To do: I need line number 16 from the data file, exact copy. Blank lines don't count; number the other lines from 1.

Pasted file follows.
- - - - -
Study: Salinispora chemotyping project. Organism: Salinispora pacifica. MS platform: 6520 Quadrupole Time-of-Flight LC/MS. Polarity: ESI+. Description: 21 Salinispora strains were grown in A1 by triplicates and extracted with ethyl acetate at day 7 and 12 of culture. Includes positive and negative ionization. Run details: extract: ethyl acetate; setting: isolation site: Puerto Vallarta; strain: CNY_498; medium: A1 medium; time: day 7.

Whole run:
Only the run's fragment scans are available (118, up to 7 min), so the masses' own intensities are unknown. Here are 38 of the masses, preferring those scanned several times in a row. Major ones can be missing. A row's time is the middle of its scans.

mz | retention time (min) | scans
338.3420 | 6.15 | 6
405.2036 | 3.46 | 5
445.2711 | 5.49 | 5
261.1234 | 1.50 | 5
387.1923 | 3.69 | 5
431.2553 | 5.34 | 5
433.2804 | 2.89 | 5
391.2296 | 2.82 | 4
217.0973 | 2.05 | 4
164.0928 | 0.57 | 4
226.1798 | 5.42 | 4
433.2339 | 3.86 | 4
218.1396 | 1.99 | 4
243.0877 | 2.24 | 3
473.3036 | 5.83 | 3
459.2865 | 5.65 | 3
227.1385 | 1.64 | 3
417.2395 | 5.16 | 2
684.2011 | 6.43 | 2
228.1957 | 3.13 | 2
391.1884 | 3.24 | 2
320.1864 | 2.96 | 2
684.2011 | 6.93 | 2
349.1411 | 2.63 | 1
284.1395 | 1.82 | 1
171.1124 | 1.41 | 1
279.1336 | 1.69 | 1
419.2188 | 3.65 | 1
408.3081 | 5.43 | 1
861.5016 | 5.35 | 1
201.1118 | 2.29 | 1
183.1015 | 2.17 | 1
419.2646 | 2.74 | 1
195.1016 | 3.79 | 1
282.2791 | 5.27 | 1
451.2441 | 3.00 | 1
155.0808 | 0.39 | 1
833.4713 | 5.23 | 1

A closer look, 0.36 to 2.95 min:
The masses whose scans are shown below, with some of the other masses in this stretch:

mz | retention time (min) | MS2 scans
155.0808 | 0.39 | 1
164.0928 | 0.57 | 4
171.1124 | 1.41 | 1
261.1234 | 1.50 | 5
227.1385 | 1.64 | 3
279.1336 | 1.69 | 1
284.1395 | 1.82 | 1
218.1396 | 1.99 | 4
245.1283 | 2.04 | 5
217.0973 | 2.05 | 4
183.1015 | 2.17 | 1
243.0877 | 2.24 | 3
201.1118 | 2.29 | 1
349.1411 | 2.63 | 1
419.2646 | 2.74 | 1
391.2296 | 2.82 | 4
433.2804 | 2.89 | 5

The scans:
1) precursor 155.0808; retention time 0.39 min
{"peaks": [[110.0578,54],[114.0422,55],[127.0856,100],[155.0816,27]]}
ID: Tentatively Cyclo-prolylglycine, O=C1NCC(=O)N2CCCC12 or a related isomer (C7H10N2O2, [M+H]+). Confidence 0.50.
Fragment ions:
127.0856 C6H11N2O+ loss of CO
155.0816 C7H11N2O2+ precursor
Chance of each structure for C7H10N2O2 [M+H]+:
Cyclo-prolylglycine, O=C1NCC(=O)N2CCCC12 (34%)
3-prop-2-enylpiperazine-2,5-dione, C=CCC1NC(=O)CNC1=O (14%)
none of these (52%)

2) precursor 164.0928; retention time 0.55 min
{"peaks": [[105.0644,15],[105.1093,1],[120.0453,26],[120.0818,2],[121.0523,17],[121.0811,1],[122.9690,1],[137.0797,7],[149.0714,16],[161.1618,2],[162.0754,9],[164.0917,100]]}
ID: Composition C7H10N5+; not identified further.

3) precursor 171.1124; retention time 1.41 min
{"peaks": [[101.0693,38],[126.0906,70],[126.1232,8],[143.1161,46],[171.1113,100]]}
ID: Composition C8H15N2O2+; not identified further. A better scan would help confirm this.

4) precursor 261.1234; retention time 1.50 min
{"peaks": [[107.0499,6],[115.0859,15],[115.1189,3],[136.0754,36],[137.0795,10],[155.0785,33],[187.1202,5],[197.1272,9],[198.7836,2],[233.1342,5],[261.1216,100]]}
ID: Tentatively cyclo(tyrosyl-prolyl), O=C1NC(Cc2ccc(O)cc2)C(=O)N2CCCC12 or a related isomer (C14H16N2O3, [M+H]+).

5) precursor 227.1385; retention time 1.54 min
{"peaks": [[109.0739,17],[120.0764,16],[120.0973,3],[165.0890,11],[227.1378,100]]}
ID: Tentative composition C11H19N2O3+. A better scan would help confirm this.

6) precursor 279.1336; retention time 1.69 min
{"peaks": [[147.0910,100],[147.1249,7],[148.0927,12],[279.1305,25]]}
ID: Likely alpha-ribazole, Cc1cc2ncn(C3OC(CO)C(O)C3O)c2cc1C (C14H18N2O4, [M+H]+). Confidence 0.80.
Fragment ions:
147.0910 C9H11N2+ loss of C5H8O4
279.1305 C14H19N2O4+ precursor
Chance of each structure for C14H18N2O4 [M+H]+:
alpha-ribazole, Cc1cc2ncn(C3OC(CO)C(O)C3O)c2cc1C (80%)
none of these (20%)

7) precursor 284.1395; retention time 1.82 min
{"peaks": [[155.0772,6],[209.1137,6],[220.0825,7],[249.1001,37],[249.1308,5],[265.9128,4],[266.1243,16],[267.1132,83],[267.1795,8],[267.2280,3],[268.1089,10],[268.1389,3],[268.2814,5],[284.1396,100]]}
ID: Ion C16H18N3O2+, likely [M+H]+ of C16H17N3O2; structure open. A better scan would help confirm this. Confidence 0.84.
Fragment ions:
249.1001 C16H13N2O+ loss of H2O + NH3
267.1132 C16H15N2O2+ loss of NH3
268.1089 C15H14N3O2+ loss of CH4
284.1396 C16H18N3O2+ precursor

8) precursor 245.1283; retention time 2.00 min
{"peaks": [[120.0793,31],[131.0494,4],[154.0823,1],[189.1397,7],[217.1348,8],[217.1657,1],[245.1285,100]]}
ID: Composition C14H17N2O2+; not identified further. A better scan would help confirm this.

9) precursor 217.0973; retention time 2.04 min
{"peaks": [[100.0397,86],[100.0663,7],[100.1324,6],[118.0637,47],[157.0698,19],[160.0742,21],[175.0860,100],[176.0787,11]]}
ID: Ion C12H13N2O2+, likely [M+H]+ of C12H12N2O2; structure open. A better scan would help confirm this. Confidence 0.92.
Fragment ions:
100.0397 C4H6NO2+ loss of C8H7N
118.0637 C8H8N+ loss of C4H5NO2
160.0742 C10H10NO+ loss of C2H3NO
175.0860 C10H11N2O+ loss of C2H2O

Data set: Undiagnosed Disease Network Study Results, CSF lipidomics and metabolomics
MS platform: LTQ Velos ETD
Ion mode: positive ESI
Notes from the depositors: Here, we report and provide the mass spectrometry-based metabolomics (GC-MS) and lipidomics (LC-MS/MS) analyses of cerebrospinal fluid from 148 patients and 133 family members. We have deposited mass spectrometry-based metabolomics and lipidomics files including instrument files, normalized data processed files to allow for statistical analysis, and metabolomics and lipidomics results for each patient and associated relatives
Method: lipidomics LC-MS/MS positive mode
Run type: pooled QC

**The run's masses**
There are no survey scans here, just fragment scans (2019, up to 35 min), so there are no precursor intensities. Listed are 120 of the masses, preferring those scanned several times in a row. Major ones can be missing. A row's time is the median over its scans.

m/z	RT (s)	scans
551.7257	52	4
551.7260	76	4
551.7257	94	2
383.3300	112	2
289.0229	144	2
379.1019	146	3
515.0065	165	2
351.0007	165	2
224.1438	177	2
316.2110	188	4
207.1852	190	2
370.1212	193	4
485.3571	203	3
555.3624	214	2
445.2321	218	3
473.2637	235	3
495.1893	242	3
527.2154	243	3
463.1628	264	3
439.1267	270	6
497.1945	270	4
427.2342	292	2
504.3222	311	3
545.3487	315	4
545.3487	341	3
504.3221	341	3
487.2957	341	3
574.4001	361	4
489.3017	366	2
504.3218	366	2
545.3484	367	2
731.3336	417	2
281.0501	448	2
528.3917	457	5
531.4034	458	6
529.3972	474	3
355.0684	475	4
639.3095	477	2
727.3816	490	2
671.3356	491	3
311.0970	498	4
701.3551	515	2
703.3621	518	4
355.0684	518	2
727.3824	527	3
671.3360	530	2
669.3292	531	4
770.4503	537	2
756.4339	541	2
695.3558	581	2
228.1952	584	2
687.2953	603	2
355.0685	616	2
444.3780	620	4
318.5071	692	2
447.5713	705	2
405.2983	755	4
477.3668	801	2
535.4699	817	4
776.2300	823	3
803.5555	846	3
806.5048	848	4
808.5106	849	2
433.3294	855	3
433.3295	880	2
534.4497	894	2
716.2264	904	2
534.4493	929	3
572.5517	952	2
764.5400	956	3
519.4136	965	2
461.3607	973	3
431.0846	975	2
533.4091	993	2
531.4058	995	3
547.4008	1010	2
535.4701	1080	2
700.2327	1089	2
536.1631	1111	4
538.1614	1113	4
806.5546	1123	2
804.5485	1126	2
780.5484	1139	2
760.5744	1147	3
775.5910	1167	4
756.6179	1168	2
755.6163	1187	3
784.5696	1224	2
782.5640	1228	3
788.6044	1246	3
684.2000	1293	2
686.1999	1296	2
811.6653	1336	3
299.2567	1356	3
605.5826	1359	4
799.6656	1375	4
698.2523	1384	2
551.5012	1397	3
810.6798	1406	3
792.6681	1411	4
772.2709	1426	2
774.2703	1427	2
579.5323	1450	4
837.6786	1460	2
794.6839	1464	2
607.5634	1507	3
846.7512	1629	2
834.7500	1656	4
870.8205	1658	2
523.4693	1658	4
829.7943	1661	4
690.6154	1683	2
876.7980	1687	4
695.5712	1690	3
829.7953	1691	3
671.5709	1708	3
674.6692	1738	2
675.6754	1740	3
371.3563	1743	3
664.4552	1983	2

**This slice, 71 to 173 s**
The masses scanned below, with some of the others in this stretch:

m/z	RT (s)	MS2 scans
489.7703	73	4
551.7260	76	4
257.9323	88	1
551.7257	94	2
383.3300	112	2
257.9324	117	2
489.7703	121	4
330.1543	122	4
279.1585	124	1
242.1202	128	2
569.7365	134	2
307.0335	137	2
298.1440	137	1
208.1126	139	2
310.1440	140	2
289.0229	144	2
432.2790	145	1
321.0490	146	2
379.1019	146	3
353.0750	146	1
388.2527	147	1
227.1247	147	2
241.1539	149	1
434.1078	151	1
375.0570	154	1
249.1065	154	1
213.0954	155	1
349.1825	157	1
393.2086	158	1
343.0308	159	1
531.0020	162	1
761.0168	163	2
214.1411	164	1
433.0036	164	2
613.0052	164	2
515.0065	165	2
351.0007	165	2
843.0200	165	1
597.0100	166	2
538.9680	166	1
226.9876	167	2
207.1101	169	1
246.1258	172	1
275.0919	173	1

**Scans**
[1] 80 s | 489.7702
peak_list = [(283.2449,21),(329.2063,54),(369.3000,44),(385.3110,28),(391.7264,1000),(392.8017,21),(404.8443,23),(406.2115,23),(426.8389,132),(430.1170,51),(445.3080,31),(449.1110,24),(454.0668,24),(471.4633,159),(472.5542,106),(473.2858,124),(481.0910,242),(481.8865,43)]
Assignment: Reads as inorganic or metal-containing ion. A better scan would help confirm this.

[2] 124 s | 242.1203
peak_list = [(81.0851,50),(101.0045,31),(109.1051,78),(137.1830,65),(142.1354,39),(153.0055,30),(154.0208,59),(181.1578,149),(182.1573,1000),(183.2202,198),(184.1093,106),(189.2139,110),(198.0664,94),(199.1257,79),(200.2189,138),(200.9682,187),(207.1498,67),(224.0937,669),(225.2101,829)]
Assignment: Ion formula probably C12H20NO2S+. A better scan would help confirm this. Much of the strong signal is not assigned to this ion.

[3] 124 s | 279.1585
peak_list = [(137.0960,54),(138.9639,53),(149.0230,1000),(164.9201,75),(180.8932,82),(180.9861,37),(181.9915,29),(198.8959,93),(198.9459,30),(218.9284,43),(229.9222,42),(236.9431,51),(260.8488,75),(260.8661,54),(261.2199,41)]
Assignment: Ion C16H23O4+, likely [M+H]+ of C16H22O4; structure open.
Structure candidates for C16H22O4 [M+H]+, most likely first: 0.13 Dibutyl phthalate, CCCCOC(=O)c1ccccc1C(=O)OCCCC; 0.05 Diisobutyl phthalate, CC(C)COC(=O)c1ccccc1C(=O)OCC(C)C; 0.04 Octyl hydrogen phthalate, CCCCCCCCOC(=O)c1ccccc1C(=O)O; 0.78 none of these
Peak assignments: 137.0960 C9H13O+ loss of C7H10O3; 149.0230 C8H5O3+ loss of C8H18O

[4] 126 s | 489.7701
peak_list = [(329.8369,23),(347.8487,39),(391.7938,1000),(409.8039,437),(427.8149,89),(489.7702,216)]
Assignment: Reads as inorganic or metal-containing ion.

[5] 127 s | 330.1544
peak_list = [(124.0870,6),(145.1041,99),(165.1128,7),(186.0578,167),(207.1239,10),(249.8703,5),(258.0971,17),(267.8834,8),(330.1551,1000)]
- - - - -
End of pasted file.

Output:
433.2339 | 3.86 | 4